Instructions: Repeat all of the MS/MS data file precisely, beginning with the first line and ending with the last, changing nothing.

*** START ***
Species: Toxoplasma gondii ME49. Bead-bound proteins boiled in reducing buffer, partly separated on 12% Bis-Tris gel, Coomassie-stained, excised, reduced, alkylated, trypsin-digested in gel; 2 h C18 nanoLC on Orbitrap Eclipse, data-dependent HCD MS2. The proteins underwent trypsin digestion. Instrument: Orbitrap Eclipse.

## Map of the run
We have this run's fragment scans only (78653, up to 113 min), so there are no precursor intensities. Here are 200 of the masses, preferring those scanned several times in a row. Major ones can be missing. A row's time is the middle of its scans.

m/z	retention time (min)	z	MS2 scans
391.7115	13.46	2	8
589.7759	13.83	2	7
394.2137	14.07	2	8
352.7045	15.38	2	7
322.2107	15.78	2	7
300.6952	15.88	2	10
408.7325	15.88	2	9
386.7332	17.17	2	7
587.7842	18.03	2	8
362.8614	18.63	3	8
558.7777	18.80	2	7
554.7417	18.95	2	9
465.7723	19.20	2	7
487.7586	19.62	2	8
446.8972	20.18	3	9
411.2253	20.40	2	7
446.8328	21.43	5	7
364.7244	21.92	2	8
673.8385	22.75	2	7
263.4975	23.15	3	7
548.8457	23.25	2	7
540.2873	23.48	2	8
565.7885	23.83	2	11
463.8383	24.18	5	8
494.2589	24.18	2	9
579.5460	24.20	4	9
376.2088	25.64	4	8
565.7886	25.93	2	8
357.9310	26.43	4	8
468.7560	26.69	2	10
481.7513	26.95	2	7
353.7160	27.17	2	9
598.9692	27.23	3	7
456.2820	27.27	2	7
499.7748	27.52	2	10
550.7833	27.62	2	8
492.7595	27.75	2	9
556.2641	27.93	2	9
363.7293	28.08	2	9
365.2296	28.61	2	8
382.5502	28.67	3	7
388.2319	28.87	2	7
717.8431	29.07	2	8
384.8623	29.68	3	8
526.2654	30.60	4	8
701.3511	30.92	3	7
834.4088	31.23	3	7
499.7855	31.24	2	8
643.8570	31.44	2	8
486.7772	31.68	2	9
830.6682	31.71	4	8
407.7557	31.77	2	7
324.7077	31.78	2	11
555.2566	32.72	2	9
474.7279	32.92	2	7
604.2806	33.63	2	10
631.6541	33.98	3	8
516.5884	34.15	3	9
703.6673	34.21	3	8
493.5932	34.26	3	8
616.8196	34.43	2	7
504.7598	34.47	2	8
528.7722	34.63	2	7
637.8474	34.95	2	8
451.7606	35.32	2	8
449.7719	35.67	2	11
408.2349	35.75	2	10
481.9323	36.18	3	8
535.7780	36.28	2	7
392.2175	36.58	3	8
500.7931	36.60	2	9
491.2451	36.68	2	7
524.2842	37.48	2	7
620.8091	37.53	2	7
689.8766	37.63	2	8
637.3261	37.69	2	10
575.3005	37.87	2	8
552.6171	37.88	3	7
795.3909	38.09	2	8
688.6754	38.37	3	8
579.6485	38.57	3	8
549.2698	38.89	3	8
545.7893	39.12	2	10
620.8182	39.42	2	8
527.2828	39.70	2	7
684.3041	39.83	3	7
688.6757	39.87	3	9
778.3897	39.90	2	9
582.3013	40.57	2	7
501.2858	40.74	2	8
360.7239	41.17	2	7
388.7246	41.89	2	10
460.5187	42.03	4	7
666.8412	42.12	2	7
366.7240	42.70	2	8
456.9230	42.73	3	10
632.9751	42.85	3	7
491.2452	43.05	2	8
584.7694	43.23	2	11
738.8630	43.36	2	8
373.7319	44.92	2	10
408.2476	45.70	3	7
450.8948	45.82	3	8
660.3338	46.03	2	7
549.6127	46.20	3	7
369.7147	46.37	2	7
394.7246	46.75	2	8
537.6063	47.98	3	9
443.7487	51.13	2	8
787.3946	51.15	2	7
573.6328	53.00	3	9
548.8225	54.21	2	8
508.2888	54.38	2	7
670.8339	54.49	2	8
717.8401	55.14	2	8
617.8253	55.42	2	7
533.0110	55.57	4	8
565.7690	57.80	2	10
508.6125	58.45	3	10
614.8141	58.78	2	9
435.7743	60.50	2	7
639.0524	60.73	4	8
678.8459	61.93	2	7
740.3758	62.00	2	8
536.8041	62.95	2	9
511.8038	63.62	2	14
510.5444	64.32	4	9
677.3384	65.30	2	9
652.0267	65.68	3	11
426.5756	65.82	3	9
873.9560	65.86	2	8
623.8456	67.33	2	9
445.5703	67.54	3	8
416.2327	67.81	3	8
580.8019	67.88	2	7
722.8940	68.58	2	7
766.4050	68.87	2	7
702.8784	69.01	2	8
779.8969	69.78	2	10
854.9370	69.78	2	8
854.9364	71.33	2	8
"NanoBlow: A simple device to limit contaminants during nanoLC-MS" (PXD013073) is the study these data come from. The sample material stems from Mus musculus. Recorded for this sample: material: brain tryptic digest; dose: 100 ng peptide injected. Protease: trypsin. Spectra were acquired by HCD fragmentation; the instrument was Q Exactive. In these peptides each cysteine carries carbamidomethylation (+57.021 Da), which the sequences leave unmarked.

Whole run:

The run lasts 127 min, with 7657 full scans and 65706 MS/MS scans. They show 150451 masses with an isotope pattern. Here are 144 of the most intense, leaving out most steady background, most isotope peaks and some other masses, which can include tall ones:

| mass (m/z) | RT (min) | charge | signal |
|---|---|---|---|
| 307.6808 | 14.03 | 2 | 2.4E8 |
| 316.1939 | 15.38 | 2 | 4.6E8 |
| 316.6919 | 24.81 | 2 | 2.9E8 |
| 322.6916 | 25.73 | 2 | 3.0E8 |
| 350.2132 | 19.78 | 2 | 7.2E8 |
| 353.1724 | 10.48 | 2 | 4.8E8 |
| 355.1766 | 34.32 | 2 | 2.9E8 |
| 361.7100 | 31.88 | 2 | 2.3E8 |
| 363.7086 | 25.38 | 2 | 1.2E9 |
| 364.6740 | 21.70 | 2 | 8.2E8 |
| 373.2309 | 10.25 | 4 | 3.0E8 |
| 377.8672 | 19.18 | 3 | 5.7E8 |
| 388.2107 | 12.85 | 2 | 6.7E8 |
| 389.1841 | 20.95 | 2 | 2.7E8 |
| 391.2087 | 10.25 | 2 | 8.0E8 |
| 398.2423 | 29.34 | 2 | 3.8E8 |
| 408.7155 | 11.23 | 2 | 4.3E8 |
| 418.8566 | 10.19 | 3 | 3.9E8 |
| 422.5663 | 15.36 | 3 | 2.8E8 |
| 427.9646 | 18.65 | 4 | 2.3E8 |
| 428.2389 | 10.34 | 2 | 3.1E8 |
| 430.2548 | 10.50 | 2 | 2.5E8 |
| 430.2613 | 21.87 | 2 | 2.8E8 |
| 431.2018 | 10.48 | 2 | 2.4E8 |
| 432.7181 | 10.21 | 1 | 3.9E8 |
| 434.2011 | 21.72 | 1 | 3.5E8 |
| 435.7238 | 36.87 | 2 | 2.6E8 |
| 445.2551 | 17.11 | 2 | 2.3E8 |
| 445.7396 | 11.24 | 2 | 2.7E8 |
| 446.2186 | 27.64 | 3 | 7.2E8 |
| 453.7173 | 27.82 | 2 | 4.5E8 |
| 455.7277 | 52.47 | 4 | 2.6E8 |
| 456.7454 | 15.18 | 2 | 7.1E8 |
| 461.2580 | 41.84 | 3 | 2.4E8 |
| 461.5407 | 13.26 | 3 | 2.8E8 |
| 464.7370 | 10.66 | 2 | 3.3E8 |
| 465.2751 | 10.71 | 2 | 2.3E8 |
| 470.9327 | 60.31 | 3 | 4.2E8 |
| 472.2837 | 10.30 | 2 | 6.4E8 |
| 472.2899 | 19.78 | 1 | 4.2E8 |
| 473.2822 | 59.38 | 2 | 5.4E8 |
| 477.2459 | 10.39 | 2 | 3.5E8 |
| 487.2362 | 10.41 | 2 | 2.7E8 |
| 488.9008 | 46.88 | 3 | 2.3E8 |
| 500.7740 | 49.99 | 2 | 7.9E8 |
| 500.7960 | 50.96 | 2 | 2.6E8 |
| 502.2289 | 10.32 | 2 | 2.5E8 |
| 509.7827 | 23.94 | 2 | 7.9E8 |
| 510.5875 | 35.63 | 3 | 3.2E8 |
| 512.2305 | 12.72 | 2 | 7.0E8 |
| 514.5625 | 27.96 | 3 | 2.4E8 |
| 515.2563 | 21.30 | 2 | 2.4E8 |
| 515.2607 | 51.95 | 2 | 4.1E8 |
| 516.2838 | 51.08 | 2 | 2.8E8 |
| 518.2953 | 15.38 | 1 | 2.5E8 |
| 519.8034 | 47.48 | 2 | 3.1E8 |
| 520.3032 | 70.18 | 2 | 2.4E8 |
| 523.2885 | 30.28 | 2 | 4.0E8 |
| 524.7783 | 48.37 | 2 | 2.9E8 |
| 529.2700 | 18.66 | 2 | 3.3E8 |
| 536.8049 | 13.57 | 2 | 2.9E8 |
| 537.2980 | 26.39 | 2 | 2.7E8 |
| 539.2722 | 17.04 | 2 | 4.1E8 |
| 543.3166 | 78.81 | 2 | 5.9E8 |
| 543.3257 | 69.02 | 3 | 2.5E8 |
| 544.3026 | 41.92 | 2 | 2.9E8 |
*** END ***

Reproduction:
Species: Toxoplasma gondii ME49. Bead-bound proteins boiled in reducing buffer, partly separated on 12% Bis-Tris gel, Coomassie-stained, excised, reduced, alkylated, trypsin-digested in gel; 2 h C18 nanoLC on Orbitrap Eclipse, data-dependent HCD MS2. The proteins underwent trypsin digestion. Instrument: Orbitrap Eclipse.

## Map of the run
We have this run's fragment scans only (78653, up to 113 min), so there are no precursor intensities. Here are 200 of the masses, preferring those scanned several times in a row. Major ones can be missing. A row's time is the middle of its scans.

m/z	retention time (min)	z	MS2 scans
391.7115	13.46	2	8
589.7759	13.83	2	7
394.2137	14.07	2	8
352.7045	15.38	2	7
322.2107	15.78	2	7
300.6952	15.88	2	10
408.7325	15.88	2	9
386.7332	17.17	2	7
587.7842	18.03	2	8
362.8614	18.63	3	8
558.7777	18.80	2	7
554.7417	18.95	2	9
465.7723	19.20	2	7
487.7586	19.62	2	8
446.8972	20.18	3	9
411.2253	20.40	2	7
446.8328	21.43	5	7
364.7244	21.92	2	8
673.8385	22.75	2	7
263.4975	23.15	3	7
548.8457	23.25	2	7
540.2873	23.48	2	8
565.7885	23.83	2	11
463.8383	24.18	5	8
494.2589	24.18	2	9
579.5460	24.20	4	9
376.2088	25.64	4	8
565.7886	25.93	2	8
357.9310	26.43	4	8
468.7560	26.69	2	10
481.7513	26.95	2	7
353.7160	27.17	2	9
598.9692	27.23	3	7
456.2820	27.27	2	7
499.7748	27.52	2	10
550.7833	27.62	2	8
492.7595	27.75	2	9
556.2641	27.93	2	9
363.7293	28.08	2	9
365.2296	28.61	2	8
382.5502	28.67	3	7
388.2319	28.87	2	7
717.8431	29.07	2	8
384.8623	29.68	3	8
526.2654	30.60	4	8
701.3511	30.92	3	7
834.4088	31.23	3	7
499.7855	31.24	2	8
643.8570	31.44	2	8
486.7772	31.68	2	9
830.6682	31.71	4	8
407.7557	31.77	2	7
324.7077	31.78	2	11
555.2566	32.72	2	9
474.7279	32.92	2	7
604.2806	33.63	2	10
631.6541	33.98	3	8
516.5884	34.15	3	9
703.6673	34.21	3	8
493.5932	34.26	3	8
616.8196	34.43	2	7
504.7598	34.47	2	8
528.7722	34.63	2	7
637.8474	34.95	2	8
451.7606	35.32	2	8
449.7719	35.67	2	11
408.2349	35.75	2	10
481.9323	36.18	3	8
535.7780	36.28	2	7
392.2175	36.58	3	8
500.7931	36.60	2	9
491.2451	36.68	2	7
524.2842	37.48	2	7
620.8091	37.53	2	7
689.8766	37.63	2	8
637.3261	37.69	2	10
575.3005	37.87	2	8
552.6171	37.88	3	7
795.3909	38.09	2	8
688.6754	38.37	3	8
579.6485	38.57	3	8
549.2698	38.89	3	8
545.7893	39.12	2	10
620.8182	39.42	2	8
527.2828	39.70	2	7
684.3041	39.83	3	7
688.6757	39.87	3	9
778.3897	39.90	2	9
582.3013	40.57	2	7
501.2858	40.74	2	8
360.7239	41.17	2	7
388.7246	41.89	2	10
460.5187	42.03	4	7
666.8412	42.12	2	7
366.7240	42.70	2	8
456.9230	42.73	3	10
632.9751	42.85	3	7
491.2452	43.05	2	8
584.7694	43.23	2	11
738.8630	43.36	2	8
373.7319	44.92	2	10
408.2476	45.70	3	7
450.8948	45.82	3	8
660.3338	46.03	2	7
549.6127	46.20	3	7
369.7147	46.37	2	7
394.7246	46.75	2	8
537.6063	47.98	3	9
443.7487	51.13	2	8
787.3946	51.15	2	7
573.6328	53.00	3	9
548.8225	54.21	2	8
508.2888	54.38	2	7
670.8339	54.49	2	8
717.8401	55.14	2	8
617.8253	55.42	2	7
533.0110	55.57	4	8
565.7690	57.80	2	10
508.6125	58.45	3	10
614.8141	58.78	2	9
435.7743	60.50	2	7
639.0524	60.73	4	8
678.8459	61.93	2	7
740.3758	62.00	2	8
536.8041	62.95	2	9
511.8038	63.62	2	14
510.5444	64.32	4	9
677.3384	65.30	2	9
652.0267	65.68	3	11
426.5756	65.82	3	9
873.9560	65.86	2	8
623.8456	67.33	2	9
445.5703	67.54	3	8
416.2327	67.81	3	8
580.8019	67.88	2	7
722.8940	68.58	2	7
766.4050	68.87	2	7
702.8784	69.01	2	8
779.8969	69.78	2	10
854.9370	69.78	2	8
854.9364	71.33	2	8
"NanoBlow: A simple device to limit contaminants during nanoLC-MS" (PXD013073) is the study these data come from. The sample material stems from Mus musculus. Recorded for this sample: material: brain tryptic digest; dose: 100 ng peptide injected. Protease: trypsin. Spectra were acquired by HCD fragmentation; the instrument was Q Exactive. In these peptides each cysteine carries carbamidomethylation (+57.021 Da), which the sequences leave unmarked.

Whole run:

The run lasts 127 min, with 7657 full scans and 65706 MS/MS scans. They show 150451 masses with an isotope pattern. Here are 144 of the most intense, leaving out most steady background, most isotope peaks and some other masses, which can include tall ones:

| mass (m/z) | RT (min) | charge | signal |
|---|---|---|---|
| 307.6808 | 14.03 | 2 | 2.4E8 |
| 316.1939 | 15.38 | 2 | 4.6E8 |
| 316.6919 | 24.81 | 2 | 2.9E8 |
| 322.6916 | 25.73 | 2 | 3.0E8 |
| 350.2132 | 19.78 | 2 | 7.2E8 |
| 353.1724 | 10.48 | 2 | 4.8E8 |
| 355.1766 | 34.32 | 2 | 2.9E8 |
| 361.7100 | 31.88 | 2 | 2.3E8 |
| 363.7086 | 25.38 | 2 | 1.2E9 |
| 364.6740 | 21.70 | 2 | 8.2E8 |
| 373.2309 | 10.25 | 4 | 3.0E8 |
| 377.8672 | 19.18 | 3 | 5.7E8 |
| 388.2107 | 12.85 | 2 | 6.7E8 |
| 389.1841 | 20.95 | 2 | 2.7E8 |
| 391.2087 | 10.25 | 2 | 8.0E8 |
| 398.2423 | 29.34 | 2 | 3.8E8 |
| 408.7155 | 11.23 | 2 | 4.3E8 |
| 418.8566 | 10.19 | 3 | 3.9E8 |
| 422.5663 | 15.36 | 3 | 2.8E8 |
| 427.9646 | 18.65 | 4 | 2.3E8 |
| 428.2389 | 10.34 | 2 | 3.1E8 |
| 430.2548 | 10.50 | 2 | 2.5E8 |
| 430.2613 | 21.87 | 2 | 2.8E8 |
| 431.2018 | 10.48 | 2 | 2.4E8 |
| 432.7181 | 10.21 | 1 | 3.9E8 |
| 434.2011 | 21.72 | 1 | 3.5E8 |
| 435.7238 | 36.87 | 2 | 2.6E8 |
| 445.2551 | 17.11 | 2 | 2.3E8 |
| 445.7396 | 11.24 | 2 | 2.7E8 |
| 446.2186 | 27.64 | 3 | 7.2E8 |
| 453.7173 | 27.82 | 2 | 4.5E8 |
| 455.7277 | 52.47 | 4 | 2.6E8 |
| 456.7454 | 15.18 | 2 | 7.1E8 |
| 461.2580 | 41.84 | 3 | 2.4E8 |
| 461.5407 | 13.26 | 3 | 2.8E8 |
| 464.7370 | 10.66 | 2 | 3.3E8 |
| 465.2751 | 10.71 | 2 | 2.3E8 |
| 470.9327 | 60.31 | 3 | 4.2E8 |
| 472.2837 | 10.30 | 2 | 6.4E8 |
| 472.2899 | 19.78 | 1 | 4.2E8 |
| 473.2822 | 59.38 | 2 | 5.4E8 |
| 477.2459 | 10.39 | 2 | 3.5E8 |
| 487.2362 | 10.41 | 2 | 2.7E8 |
| 488.9008 | 46.88 | 3 | 2.3E8 |
| 500.7740 | 49.99 | 2 | 7.9E8 |
| 500.7960 | 50.96 | 2 | 2.6E8 |
| 502.2289 | 10.32 | 2 | 2.5E8 |
| 509.7827 | 23.94 | 2 | 7.9E8 |
| 510.5875 | 35.63 | 3 | 3.2E8 |
| 512.2305 | 12.72 | 2 | 7.0E8 |
| 514.5625 | 27.96 | 3 | 2.4E8 |
| 515.2563 | 21.30 | 2 | 2.4E8 |
| 515.2607 | 51.95 | 2 | 4.1E8 |
| 516.2838 | 51.08 | 2 | 2.8E8 |
| 518.2953 | 15.38 | 1 | 2.5E8 |
| 519.8034 | 47.48 | 2 | 3.1E8 |
| 520.3032 | 70.18 | 2 | 2.4E8 |
| 523.2885 | 30.28 | 2 | 4.0E8 |
| 524.7783 | 48.37 | 2 | 2.9E8 |
| 529.2700 | 18.66 | 2 | 3.3E8 |
| 536.8049 | 13.57 | 2 | 2.9E8 |
| 537.2980 | 26.39 | 2 | 2.7E8 |
| 539.2722 | 17.04 | 2 | 4.1E8 |
| 543.3166 | 78.81 | 2 | 5.9E8 |
| 543.3257 | 69.02 | 3 | 2.5E8 |
| 544.3026 | 41.92 | 2 | 2.9E8 |